Charging technology and flexibility - WP3

Research Scientist

This WP will investigate system topologies and control strategies (e.g. Model Predictive Control) suitable for charging infrastructure connected to the MV grid. Thus, research question Q3 will be addressed to generate knowledge about opportunities related to different charging technologies and corresponding control strategies, including possibilities to provide V2G functionality and/or ancillary services from local energy storage. The WP is divided into four subtasks:

Task 3.1 – System topologies for high power charging stations

Evaluate system topologies suitable for EVV charging in the MV grid, including emerging solutions for large- scale charging infrastructure with multiple charging points. The evaluation will include emerging solutions, such as wireless charging with transformer-less connection to the MV grid, as well as conventional power conversion topologies for high-power installations with local energy storage etc. The task will also investigate the local control strategies required for operation of such large-scale charging infrastructures for various applications.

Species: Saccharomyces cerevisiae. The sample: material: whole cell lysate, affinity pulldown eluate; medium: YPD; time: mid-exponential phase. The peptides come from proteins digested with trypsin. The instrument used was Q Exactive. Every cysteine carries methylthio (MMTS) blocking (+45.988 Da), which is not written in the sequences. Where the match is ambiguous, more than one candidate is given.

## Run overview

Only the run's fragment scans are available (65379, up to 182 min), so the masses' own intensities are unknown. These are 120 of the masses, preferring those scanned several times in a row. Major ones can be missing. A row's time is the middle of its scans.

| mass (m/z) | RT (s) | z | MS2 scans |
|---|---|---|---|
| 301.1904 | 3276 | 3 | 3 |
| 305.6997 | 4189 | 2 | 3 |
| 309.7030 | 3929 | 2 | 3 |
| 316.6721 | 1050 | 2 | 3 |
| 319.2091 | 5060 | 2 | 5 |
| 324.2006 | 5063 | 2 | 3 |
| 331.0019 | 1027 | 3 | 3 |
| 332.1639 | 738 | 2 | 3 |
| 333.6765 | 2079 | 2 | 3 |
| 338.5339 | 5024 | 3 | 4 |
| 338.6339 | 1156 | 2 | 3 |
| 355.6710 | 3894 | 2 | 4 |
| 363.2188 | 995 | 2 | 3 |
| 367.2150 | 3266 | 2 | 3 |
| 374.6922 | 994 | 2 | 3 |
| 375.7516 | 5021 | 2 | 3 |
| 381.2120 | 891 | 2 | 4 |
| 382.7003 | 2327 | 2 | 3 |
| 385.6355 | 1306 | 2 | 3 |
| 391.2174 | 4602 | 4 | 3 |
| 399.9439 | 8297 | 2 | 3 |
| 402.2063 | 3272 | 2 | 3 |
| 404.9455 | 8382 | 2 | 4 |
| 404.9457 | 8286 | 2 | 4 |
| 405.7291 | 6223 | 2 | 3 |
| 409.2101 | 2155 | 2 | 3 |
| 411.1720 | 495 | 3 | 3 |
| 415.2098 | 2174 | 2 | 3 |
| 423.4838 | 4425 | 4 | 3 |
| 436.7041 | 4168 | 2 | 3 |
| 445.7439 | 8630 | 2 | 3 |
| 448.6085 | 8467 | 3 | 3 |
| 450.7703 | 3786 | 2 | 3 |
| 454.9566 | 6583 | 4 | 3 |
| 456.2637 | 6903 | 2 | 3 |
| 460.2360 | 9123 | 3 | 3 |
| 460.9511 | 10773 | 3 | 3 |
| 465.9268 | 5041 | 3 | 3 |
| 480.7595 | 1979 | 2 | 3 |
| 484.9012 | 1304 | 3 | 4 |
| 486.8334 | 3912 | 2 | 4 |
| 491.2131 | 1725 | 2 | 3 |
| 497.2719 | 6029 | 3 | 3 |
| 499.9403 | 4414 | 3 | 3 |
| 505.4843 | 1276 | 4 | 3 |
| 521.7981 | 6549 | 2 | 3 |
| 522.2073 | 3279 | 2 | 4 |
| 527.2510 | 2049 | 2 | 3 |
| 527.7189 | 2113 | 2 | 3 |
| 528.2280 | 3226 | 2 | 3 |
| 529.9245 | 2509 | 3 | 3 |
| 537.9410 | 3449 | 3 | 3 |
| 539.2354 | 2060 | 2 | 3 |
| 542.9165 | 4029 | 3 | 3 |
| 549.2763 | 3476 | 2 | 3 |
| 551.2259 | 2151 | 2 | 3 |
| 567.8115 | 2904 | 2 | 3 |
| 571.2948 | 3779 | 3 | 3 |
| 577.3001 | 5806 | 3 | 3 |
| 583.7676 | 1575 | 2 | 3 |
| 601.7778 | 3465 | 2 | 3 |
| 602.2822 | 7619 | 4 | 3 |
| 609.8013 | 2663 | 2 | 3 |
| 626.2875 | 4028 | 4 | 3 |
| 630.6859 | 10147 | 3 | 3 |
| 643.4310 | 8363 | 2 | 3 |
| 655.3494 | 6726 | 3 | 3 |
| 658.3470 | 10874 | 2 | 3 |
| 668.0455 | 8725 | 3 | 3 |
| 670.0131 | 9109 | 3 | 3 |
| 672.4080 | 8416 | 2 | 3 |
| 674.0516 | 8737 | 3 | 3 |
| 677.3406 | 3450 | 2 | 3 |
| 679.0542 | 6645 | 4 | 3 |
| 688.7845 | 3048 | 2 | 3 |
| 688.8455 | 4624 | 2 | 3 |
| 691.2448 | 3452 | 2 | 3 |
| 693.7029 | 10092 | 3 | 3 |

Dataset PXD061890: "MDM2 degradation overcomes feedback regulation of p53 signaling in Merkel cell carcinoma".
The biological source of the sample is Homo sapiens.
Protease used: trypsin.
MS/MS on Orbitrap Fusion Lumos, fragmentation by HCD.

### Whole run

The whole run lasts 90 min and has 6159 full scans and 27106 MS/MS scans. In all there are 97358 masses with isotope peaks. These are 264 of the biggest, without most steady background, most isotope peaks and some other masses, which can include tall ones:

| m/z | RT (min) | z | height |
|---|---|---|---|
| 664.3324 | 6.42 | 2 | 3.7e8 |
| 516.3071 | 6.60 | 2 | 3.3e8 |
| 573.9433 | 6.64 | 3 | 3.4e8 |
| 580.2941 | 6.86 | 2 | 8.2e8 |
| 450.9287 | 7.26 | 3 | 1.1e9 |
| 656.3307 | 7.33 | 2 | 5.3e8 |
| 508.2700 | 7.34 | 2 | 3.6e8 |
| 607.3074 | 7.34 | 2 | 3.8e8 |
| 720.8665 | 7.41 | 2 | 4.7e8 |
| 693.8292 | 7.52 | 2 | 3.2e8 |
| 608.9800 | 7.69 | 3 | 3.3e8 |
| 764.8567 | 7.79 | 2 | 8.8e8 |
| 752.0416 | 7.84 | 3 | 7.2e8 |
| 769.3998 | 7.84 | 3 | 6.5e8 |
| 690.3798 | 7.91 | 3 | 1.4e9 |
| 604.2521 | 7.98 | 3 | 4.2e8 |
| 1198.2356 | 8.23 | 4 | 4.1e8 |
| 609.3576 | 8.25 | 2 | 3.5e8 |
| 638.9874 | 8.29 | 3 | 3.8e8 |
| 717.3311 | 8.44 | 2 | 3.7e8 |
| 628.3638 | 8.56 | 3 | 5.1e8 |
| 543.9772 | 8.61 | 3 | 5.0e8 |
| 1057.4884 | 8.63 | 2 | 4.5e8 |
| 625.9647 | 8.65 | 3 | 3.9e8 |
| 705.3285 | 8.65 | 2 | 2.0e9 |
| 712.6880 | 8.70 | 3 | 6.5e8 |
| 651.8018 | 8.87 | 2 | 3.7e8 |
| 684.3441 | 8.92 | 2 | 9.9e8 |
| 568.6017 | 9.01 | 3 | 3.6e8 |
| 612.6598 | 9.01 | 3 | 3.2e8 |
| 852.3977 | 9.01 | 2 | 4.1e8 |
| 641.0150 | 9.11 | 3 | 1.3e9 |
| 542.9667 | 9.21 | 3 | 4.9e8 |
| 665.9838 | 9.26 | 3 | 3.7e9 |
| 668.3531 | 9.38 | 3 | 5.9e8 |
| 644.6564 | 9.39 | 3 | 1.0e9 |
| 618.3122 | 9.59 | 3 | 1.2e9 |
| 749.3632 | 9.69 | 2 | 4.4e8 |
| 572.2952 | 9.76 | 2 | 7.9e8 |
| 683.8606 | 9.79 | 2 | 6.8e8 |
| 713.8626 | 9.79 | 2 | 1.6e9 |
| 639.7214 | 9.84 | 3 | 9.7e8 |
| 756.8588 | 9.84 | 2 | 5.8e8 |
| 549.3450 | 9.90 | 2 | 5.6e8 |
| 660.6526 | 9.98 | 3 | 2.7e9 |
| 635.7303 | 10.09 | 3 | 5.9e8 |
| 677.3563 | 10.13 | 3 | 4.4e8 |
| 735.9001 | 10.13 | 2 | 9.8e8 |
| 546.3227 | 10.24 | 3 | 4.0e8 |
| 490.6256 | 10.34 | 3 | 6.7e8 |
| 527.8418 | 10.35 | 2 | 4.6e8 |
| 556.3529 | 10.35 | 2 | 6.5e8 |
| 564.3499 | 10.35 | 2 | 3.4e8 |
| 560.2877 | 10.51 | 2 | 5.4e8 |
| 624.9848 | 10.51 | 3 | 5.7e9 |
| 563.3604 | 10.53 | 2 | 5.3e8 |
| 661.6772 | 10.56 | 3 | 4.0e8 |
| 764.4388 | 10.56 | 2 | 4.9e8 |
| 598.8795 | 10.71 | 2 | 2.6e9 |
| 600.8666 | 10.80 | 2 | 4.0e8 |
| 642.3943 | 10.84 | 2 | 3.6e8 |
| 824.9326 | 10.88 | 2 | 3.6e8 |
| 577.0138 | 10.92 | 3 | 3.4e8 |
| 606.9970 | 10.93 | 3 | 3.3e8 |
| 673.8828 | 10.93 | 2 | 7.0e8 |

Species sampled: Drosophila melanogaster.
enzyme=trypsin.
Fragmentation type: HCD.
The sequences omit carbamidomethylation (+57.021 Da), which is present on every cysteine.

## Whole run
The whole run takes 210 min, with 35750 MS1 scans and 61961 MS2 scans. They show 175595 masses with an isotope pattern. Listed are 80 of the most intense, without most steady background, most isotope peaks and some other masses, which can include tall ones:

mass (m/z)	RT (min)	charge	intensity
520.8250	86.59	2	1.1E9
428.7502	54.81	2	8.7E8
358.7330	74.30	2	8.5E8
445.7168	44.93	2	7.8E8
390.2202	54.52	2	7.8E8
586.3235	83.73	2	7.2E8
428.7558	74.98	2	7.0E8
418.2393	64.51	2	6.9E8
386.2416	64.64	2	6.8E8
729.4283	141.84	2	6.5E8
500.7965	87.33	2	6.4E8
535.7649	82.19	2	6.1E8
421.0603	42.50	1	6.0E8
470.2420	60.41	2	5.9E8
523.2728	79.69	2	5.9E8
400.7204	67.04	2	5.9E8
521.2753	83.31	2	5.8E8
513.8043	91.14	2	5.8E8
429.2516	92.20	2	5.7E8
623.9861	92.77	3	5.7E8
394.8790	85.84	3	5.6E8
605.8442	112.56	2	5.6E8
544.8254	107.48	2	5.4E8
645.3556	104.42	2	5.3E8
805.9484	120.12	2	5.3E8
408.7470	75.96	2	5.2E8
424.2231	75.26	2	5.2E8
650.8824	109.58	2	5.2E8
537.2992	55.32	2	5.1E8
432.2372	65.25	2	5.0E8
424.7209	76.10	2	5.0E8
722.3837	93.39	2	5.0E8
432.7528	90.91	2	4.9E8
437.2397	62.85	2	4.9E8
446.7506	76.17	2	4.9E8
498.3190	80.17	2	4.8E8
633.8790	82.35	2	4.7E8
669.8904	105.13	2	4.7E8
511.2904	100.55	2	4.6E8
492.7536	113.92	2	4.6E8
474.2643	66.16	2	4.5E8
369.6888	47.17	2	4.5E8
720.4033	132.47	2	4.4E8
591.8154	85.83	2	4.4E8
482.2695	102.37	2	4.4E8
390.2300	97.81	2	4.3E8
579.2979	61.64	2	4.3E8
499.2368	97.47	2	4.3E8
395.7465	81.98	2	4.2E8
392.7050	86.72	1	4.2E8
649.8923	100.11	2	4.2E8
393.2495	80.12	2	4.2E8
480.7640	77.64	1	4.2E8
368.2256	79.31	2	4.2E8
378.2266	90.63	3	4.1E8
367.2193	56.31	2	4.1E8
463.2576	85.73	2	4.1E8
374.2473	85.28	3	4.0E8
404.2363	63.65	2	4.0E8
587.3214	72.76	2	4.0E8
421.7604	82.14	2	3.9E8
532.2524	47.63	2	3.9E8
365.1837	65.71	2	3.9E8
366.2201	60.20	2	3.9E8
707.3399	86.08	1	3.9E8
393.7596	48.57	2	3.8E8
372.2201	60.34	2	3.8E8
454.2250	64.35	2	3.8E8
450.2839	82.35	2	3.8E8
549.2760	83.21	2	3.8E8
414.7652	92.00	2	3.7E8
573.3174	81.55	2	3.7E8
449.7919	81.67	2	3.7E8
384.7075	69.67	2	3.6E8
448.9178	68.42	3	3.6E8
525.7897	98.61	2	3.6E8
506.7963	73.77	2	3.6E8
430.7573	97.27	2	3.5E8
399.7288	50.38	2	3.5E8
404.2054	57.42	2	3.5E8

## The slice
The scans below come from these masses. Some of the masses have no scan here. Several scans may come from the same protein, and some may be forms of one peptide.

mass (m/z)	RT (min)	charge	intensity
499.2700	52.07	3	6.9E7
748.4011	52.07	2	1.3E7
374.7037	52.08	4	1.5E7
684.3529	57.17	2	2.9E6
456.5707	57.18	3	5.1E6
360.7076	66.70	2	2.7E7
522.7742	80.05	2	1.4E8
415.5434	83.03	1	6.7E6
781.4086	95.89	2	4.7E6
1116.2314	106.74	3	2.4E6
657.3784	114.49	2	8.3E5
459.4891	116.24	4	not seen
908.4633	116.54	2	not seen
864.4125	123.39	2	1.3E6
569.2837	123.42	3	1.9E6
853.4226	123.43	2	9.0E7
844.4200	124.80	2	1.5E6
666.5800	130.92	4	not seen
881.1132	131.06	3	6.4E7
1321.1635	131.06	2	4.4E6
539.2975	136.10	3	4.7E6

Task 3.2 – Control strategies for local energy storage systems and provision of grid services

Evaluate the need for local stationary battery storage in large scale charging infrastructures, and the potential for providing flexibility and grid support by V2G services (including active and reactive power control, transient support, frequency regulation, damping of oscillations etc.). The task will also assess how provision of services by state-of-the-art control strategies can enable higher utilisation of existing infrastructure.

Task 3.3 – Operational strategies and DSO interaction

Assess the need for interaction between the DSO and the local control system of the charging infrastructure with its associated sources of flexibility (i.e. converters, local energy storage and/or on-board energy storage of charging vehicles). This includes evaluation of centralised, decentralised and/or autonomous control strategies for ensuring that the new technologies can be effectively utilised in grid operation. The task will develop system-level control methods and operational strategies for high-power charging stations to serve as a flexibility source.

Task 3.4 – Laboratory demonstration

Demonstrate and validate the potential system configurations and control strategies of charging infrastructure through scaled experiments in the National Smart Grid Laboratory.